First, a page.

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What’s Behind our Health Price Curtain?

Healthcare Cost CurtainWhy don’t we know the true cost of the ever-increasing healthcare that we’re required to pay? Who’s responsible? In 2014, we decided to ask the key payer themselves – Iowa employers.

It’s no secret – health plan deductibles continue to increase annually, thanks largely to consumer-driven health plans (CDHPs). Through CDHPs, employees and their family members now share a greater burden of health costs, a trend that we have been tracking for the last 16 years in Iowa.

Similar to the CBS game show, Let’s Make a Deal, where game contestants have opportunities to choose between prizes of unknown value (usually found behind curtains or large panels painted to look like boxes), patients are being asked to find their best ‘deal’ throughout the complex healthcare marketplace that is laden with curtains not meant to be opened. In healthcare, not even Carol Merrill, the iconic model for this popular game show, can navigate patients into making informed choices.

With ever-increasing financial exposure to healthcare costs, most insurance and healthcare experts agree that price transparency will become even more important to patients as they spend additional money on their own care. This makes sense.

Partly due to the Affordable Care Act, payment for healthcare services is morphing from fee-for-service arrangements (the more services provided, the more we pay for those services) to bundled payments or value-based arrangements that often includes added risk for those providing care.

Accountable Care Organizations (ACOs) are increasingly becoming more common around the country, and in Iowa. ACOs are payment and care delivery models that attempt to tie provider reimbursements to quality metrics for a given population of patients. The ACO is an organization of healthcare providers who agree to be held accountable to patients and third-party payers for the appropriateness and efficiency of delivering high-value care at reasonable costs. Since the passage of the ACA in 2010, a great deal of change continues to evolve in the healthcare and insurance industries.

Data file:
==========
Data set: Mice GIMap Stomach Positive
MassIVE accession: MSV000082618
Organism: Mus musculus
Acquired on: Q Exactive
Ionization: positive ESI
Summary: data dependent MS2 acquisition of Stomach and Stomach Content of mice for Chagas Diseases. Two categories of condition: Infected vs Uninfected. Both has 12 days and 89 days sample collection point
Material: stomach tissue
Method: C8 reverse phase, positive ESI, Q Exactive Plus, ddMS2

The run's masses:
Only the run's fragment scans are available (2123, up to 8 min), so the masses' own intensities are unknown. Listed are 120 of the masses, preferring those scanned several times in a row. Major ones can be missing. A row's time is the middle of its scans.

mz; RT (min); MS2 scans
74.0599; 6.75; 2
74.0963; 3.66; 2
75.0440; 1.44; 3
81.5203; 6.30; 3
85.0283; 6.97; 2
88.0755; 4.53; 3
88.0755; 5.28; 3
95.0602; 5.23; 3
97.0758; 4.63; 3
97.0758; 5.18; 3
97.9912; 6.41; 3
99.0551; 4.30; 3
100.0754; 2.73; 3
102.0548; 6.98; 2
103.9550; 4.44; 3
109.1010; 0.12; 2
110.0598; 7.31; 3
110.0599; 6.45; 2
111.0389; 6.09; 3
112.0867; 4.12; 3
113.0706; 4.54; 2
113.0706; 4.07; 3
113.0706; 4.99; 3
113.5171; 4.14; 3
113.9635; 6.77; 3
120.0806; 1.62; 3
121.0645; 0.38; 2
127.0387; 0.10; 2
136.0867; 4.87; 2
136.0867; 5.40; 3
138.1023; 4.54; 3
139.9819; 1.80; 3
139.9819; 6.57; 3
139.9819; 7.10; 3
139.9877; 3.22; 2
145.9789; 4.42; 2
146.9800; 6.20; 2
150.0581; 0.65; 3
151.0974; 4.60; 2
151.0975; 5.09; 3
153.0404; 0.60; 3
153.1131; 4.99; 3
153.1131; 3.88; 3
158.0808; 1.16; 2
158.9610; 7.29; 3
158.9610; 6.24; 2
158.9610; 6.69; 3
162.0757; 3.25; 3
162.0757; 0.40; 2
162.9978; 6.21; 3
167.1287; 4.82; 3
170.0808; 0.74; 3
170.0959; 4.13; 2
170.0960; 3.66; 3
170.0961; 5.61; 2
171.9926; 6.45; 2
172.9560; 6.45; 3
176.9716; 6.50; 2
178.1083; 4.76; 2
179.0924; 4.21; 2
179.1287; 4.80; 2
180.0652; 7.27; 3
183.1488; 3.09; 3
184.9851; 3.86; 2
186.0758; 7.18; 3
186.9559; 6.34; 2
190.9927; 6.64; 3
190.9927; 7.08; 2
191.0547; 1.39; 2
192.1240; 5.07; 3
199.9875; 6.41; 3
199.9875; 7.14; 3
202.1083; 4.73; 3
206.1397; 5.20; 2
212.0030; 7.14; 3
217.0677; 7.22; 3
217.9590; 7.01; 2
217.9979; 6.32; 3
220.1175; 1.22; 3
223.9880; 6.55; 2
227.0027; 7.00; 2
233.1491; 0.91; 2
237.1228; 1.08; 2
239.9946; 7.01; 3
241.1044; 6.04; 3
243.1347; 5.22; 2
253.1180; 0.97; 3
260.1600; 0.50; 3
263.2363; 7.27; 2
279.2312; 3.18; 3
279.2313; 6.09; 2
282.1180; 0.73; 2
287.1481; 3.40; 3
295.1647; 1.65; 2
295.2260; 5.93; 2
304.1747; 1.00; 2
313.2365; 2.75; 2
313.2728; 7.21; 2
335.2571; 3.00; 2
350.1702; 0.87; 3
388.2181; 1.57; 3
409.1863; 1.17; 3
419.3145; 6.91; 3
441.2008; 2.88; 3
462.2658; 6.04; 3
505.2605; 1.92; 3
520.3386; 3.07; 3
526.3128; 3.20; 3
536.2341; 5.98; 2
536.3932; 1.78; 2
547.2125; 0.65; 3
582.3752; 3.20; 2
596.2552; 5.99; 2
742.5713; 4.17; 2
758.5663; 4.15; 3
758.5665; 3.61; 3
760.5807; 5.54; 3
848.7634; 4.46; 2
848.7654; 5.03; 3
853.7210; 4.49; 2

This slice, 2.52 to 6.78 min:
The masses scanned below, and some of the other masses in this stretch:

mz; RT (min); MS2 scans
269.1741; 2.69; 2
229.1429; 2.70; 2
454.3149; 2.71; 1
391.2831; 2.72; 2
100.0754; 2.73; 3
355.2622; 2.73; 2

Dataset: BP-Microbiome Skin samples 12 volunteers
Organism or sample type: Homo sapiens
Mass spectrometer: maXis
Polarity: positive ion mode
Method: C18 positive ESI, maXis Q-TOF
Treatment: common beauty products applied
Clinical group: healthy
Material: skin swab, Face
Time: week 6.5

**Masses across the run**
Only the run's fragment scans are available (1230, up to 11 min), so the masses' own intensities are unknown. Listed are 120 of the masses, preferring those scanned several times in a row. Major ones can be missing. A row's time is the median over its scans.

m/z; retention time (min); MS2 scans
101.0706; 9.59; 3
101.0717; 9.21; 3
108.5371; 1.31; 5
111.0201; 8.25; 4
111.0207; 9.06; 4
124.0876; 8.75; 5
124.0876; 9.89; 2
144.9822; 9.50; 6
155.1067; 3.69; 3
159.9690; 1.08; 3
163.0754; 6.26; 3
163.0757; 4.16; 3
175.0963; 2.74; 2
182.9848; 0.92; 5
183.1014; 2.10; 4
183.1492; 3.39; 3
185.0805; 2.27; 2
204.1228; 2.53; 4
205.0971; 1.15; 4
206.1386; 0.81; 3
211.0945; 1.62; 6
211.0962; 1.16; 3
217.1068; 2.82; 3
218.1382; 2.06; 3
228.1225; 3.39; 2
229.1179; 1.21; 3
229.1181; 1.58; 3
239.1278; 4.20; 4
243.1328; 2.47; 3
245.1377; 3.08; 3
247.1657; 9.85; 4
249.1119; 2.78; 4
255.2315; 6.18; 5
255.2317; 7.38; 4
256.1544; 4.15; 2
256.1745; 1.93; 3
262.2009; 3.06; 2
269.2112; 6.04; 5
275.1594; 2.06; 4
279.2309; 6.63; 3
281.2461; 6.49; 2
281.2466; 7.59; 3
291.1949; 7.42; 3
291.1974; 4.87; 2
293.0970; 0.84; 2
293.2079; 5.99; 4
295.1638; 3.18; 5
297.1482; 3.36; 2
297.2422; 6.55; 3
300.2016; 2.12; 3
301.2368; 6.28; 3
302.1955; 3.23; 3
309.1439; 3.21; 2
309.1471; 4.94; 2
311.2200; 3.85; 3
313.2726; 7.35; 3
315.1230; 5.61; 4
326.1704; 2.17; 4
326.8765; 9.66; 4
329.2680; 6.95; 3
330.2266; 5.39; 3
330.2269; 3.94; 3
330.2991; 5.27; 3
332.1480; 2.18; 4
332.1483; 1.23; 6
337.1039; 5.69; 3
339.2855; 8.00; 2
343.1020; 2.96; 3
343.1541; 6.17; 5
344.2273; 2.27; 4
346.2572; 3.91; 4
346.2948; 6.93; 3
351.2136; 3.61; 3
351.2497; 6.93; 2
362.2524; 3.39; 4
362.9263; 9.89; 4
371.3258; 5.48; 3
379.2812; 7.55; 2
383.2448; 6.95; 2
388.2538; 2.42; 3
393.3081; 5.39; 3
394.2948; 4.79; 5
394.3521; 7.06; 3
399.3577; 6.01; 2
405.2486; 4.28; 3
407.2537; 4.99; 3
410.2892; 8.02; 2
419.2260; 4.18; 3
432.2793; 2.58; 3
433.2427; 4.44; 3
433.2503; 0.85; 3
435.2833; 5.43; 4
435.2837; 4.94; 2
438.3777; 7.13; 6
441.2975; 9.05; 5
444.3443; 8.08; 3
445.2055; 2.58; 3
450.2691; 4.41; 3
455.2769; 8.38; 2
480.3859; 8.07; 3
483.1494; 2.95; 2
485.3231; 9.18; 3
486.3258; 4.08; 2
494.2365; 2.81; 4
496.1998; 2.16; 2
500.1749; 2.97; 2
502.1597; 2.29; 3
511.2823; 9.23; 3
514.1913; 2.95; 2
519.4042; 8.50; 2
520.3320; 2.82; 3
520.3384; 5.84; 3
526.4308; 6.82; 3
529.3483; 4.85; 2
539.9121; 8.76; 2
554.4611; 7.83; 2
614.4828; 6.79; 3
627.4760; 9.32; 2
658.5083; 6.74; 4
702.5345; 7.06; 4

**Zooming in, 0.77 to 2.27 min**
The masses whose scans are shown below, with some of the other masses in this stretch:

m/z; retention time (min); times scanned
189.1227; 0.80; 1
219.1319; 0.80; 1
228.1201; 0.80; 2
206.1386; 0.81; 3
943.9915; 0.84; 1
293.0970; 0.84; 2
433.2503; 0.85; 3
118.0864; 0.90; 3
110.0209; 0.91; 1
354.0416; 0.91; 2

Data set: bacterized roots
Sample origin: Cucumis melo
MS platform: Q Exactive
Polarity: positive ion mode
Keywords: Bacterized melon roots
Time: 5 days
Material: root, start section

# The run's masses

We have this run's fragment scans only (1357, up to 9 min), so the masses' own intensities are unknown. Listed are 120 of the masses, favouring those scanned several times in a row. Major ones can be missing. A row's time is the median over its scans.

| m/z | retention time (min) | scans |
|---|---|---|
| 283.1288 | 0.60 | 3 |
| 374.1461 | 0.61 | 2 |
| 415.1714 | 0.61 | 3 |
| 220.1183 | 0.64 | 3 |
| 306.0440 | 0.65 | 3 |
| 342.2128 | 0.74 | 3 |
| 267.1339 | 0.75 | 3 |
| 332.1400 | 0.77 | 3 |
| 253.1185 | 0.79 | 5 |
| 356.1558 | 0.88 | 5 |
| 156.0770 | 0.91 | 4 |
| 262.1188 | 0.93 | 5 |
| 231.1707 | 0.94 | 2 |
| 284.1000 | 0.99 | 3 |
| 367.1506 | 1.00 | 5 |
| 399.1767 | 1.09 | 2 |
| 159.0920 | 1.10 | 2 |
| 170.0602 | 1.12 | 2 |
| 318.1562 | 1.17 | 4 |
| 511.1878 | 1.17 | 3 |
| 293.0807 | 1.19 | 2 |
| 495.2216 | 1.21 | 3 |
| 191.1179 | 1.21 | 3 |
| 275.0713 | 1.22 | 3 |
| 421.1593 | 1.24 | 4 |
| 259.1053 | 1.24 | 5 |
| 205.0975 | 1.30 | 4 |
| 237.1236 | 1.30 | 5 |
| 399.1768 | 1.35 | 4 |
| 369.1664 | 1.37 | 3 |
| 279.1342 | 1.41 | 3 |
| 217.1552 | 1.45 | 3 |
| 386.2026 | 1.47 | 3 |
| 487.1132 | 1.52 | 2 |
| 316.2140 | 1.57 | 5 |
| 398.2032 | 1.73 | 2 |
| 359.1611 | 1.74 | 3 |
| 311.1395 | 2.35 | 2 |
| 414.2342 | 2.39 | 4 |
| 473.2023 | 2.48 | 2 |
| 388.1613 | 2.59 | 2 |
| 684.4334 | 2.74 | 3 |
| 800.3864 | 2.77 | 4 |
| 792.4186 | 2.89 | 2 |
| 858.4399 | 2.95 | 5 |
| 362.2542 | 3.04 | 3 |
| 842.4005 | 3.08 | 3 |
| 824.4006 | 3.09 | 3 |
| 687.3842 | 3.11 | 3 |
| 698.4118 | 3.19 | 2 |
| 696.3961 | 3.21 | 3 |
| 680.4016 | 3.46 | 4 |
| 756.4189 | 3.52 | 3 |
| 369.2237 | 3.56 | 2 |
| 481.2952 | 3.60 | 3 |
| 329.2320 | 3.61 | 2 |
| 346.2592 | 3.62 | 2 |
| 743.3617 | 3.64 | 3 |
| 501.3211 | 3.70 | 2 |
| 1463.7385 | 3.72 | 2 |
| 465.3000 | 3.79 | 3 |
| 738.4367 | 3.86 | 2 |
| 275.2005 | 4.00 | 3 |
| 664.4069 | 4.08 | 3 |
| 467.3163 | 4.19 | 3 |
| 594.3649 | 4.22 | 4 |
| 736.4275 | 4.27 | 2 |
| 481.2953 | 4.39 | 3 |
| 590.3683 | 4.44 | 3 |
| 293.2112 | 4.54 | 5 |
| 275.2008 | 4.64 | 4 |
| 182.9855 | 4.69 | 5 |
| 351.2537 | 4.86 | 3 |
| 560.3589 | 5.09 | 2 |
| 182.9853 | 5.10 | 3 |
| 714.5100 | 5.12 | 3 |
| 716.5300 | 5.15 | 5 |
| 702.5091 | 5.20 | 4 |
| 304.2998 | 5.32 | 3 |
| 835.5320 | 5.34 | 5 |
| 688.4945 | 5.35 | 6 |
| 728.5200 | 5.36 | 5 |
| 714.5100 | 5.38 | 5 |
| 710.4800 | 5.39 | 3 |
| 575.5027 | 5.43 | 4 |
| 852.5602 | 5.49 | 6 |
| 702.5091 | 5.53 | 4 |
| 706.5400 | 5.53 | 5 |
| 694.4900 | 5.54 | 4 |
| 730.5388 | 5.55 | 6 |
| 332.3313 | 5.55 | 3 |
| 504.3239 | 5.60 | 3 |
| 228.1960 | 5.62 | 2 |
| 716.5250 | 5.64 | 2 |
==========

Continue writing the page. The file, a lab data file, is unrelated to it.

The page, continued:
For patients to make the most appropriate and efficient choices for themselves and family members, easily understandable cost and quality metrics are critical pieces to this healthcare puzzle. But can this really happen? Choosing between healthcare providers (comparison shopping) for any given procedure is very confusing and almost impossible. Outcomes are variable because different therapeutic procedures have dissimilar outcomes for dissimilar populations of patients. On top of that, we have inadequate information about the cost of these procedures, making our healthcare ‘markets’ nothing more than a price tag-less shopping adventure. In fact, according to the Healthcare Incentives Improvement Institute, only two states received an ‘A’ grade in quality, while 48 states receive ‘little to no transparency,’ by receiving ‘D’ or ‘F’ grades.  Iowa received an ‘F’ grade for both quality and price transparency information.

It was within this context that we asked Iowa employers this past summer a very simple question:

Who is responsible for lack of healthcare cost transparency in Iowa – hospitals/physicians or health insurance companies?

The response appears to be a justifiably confused tug-of-war battle.

Using a 10-point scale, with 10 being ‘Very Responsible,’ Iowa employers gave hospitals and physicians an overall score of 8.0. Employers obviously believe that our healthcare providers are a big reason that we do not have transparent costs. However, employers scored health insurers only an eyelash less, at 7.9. In short, employers believe that BOTH parties are responsible for lack of price transparency.

The results are found below. Due to the scale of this graph, it may appear that health providers have a much greater responsibility, but in reality, the scores are virtually identical to one another.

Lack of Price Transparency

Health providers and insurance companies’ scores are statistically similar.

What can we learn from this? The price transparency problem is perceived to have not one, but two, responsible parties. However, finger pointing is futile and counterproductive, and certainly not the purpose of this survey question or blog. Instead, new approaches must emerge that reflect true costs that are ultimately linked to quality of care.

For value to be determined, meaningful price and quality metrics are needed. One without the other will only leave us scratching our heads about which curtain to choose.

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